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Beauty of the beast

by:
AMANDEEP KAUR MAUJ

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The Rottweiler is the current macho dog of the moment. Some people keep a Rottweiler just for the bad reputation it has. Just for the fact that you neighbor or best friend has one does not mean that you should also own one.

The Rottweiler is an outstanding companion and guard, but its ownership carries much greater than average responsibilities, due to traits possessed by this breed, their size and strength.

The Rottweiler is said to be descended from the drover dogs of ancient Rome. These mastiff-type dogs accompanied the Roman Legions across the Alps herding their cattle and guarding their camps. Through the mid-1800's, the cattle trade flourished in Rottweil, Germany as did the Rottweiler Metzgerhund also known as butcher dog, who drove the cattle to market and returned with the filled purses of their masters around their necks. By the early 1900's though, the Rottweiler gained popularity as a police dog.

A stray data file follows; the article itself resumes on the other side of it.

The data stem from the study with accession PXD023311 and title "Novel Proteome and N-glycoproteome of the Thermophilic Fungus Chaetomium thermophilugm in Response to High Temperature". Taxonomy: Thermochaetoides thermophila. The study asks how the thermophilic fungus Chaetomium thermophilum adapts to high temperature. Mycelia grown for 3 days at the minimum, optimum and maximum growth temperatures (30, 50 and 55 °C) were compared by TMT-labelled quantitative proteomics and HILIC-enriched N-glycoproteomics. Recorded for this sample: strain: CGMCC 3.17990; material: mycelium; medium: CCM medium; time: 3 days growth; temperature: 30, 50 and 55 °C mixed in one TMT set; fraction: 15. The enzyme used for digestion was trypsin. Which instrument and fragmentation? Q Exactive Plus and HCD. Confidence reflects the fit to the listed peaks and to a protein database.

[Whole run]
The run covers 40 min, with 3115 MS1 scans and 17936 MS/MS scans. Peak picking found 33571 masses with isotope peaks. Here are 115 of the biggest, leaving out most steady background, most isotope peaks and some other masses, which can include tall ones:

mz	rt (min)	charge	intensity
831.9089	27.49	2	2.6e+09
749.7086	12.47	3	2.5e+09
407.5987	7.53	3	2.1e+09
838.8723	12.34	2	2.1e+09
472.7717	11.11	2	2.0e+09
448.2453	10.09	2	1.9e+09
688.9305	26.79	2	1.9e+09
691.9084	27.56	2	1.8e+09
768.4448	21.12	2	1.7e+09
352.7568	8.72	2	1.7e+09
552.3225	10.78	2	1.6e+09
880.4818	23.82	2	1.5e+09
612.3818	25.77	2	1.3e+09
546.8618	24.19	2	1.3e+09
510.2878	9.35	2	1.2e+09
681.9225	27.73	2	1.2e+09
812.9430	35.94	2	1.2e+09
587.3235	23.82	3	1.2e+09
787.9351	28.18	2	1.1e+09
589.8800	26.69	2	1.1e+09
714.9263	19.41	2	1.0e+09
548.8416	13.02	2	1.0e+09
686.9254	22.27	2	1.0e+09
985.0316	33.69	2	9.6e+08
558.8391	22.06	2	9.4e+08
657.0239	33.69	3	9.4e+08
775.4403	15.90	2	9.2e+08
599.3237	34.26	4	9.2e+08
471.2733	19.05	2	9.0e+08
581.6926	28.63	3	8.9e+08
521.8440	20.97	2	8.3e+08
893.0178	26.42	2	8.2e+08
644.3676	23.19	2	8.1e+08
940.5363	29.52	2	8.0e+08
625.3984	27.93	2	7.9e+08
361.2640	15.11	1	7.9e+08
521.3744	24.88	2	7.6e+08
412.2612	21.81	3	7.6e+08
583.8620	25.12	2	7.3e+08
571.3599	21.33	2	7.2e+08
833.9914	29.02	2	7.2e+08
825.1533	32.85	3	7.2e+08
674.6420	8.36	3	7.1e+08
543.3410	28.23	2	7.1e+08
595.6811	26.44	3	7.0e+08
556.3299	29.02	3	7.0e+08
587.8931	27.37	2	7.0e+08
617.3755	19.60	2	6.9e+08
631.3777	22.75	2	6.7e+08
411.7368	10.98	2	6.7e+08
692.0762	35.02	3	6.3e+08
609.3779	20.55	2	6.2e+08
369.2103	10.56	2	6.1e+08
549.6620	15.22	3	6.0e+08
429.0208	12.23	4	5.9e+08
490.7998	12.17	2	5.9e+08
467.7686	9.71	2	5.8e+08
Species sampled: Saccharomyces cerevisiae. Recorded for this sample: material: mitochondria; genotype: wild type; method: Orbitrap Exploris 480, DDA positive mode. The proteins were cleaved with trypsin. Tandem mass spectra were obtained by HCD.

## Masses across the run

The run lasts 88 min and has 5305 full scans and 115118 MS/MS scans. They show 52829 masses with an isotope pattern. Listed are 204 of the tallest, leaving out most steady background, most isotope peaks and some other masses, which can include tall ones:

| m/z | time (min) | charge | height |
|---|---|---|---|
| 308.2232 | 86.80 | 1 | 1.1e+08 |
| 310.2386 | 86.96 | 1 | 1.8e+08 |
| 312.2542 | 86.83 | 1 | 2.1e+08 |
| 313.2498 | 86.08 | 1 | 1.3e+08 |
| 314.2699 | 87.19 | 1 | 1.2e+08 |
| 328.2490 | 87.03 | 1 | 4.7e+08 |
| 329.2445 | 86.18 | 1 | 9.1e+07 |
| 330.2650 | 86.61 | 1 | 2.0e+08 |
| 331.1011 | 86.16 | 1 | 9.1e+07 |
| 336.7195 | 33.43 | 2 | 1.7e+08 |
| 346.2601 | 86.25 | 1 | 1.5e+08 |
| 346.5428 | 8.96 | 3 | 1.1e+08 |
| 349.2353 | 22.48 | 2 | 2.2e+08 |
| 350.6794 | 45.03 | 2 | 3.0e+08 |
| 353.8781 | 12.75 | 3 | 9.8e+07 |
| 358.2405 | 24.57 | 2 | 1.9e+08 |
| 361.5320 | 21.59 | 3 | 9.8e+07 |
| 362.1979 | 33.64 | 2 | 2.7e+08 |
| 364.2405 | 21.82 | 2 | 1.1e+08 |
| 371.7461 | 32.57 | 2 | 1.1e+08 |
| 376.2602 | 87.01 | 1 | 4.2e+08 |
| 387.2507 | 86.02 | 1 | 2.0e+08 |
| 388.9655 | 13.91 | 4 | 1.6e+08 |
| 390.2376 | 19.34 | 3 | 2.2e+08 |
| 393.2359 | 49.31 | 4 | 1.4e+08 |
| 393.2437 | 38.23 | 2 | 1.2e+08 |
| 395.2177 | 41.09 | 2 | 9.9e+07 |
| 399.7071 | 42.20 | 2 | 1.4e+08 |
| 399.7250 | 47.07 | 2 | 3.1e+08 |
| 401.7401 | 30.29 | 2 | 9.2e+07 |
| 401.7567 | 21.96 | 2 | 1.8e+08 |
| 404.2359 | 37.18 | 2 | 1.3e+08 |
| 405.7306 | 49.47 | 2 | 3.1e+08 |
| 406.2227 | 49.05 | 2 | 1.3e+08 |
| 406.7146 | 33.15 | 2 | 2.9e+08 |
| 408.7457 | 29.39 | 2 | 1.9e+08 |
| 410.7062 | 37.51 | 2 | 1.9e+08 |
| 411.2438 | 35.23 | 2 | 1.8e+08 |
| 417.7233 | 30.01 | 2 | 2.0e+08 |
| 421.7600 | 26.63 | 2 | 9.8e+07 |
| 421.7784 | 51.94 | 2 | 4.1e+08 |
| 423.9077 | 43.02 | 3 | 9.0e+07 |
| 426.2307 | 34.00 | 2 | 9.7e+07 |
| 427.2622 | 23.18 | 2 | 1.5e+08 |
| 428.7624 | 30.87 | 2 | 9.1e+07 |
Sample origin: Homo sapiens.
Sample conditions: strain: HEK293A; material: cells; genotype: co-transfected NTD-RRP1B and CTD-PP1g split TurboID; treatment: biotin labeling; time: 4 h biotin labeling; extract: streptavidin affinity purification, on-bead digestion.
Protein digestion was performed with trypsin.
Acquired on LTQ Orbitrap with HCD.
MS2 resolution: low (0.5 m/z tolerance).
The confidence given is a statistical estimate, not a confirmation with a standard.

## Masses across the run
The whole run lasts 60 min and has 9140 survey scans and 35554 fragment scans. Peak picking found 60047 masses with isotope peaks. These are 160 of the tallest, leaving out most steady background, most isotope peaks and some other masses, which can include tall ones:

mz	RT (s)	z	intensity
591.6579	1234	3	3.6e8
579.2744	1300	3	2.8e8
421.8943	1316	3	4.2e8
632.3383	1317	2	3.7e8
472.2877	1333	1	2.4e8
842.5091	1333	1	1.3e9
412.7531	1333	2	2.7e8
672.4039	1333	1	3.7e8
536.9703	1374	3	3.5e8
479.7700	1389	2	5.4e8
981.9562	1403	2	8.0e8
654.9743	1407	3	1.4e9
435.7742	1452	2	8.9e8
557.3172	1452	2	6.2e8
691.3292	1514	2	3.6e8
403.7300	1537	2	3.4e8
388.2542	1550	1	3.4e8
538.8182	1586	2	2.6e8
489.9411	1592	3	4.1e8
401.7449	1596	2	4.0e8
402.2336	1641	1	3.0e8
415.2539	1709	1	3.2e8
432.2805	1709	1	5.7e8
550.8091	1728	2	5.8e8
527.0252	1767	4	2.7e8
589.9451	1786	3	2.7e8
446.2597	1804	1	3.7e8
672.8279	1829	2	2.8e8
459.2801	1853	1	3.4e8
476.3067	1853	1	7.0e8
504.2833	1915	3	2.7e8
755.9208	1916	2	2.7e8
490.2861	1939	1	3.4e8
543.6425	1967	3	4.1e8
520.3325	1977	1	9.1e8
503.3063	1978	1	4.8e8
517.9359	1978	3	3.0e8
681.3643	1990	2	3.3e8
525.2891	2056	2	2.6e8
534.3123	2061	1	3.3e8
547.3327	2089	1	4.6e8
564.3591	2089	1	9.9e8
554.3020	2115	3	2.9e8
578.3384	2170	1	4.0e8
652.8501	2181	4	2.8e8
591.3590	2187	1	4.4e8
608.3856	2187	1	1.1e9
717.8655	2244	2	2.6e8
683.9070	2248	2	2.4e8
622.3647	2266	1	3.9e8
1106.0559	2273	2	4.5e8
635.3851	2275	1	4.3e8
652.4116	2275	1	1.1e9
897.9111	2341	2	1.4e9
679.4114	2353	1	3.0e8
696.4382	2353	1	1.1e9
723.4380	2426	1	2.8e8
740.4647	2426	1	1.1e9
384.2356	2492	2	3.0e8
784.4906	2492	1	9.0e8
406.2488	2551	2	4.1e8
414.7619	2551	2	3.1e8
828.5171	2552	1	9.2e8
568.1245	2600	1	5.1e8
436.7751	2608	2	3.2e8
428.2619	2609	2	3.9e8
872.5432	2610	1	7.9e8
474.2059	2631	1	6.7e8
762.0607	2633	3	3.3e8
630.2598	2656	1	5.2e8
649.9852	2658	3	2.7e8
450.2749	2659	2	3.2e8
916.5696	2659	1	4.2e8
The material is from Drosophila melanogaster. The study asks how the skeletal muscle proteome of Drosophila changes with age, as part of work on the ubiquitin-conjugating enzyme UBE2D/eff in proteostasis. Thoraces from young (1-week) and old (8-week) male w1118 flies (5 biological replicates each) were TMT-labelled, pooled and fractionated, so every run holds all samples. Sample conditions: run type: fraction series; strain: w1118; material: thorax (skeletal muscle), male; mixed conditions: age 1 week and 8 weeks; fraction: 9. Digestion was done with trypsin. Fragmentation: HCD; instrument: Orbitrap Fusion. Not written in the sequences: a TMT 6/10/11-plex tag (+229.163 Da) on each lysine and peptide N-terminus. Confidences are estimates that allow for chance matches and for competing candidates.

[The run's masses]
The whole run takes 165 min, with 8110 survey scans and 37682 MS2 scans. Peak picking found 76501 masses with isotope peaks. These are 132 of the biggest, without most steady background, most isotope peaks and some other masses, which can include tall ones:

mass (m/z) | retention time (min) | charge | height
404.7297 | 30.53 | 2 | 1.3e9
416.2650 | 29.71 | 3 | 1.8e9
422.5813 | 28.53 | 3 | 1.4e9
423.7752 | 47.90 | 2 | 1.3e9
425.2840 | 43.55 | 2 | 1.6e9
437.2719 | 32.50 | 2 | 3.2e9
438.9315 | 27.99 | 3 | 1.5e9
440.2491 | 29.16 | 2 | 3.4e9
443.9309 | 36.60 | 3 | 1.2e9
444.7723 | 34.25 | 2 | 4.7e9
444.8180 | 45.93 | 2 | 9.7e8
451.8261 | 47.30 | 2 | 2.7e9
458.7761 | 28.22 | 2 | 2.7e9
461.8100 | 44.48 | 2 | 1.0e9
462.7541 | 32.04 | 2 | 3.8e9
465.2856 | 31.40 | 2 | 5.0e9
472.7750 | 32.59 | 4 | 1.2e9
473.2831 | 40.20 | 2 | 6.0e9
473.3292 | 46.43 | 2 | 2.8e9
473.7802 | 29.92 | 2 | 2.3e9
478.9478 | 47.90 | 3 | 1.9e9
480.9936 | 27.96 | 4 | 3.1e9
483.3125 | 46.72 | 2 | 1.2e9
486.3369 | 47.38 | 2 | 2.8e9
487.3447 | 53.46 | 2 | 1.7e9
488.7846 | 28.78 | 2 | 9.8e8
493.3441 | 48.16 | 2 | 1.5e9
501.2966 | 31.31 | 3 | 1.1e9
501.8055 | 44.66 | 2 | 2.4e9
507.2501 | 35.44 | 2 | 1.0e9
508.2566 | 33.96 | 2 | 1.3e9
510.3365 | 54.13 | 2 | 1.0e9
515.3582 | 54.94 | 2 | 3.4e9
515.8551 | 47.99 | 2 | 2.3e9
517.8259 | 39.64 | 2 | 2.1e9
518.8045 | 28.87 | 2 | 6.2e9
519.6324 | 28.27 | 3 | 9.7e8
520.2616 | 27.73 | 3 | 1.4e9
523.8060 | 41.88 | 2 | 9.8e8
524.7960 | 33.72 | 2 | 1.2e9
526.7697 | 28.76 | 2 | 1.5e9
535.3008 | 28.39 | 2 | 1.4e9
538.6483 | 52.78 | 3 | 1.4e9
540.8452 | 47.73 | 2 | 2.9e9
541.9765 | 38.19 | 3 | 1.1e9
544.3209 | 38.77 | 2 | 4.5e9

Rottweiler is basically a calm, confident and courageous dog with a self-assured reserve that does not lend itself to immediate and indiscriminate friendships. A Rottweiler is self-confident and responds quietly and with a wait-and-see attitude to influences in his environment. He has an inherent desire to protect home and family, and is an intelligent dog of extreme hardness and adaptability with a strong willingness to work, making him especially suited as a companion, guardian and general all-purpose dog.

A properly bred, socialized and trained Rottweiler is not inherently vicious. The rapid rise in popularity of the breed has attracted many irresponsible breeders who are only interested in making a profit, and don't care what damage is done to the breed in the process. Such Rottweilers have also been known to bully or bluff their owners or other people, a trait that is most disconcerting.

The consequences of anger are much more grievous are than the causes of it. This aggressiveness in this breed can easily be prevented through early obedience training. Rottweilers require extensive socialization from an early age. Expose him to the sights, sounds and people he will encounter as an adult.
A puppy begins to learn about its new home and the environment the minute you bring him home. It is essential that whatever method of training you choose it should use positive reinforcement techniques and allows time for your pup to socialize with people and other puppies.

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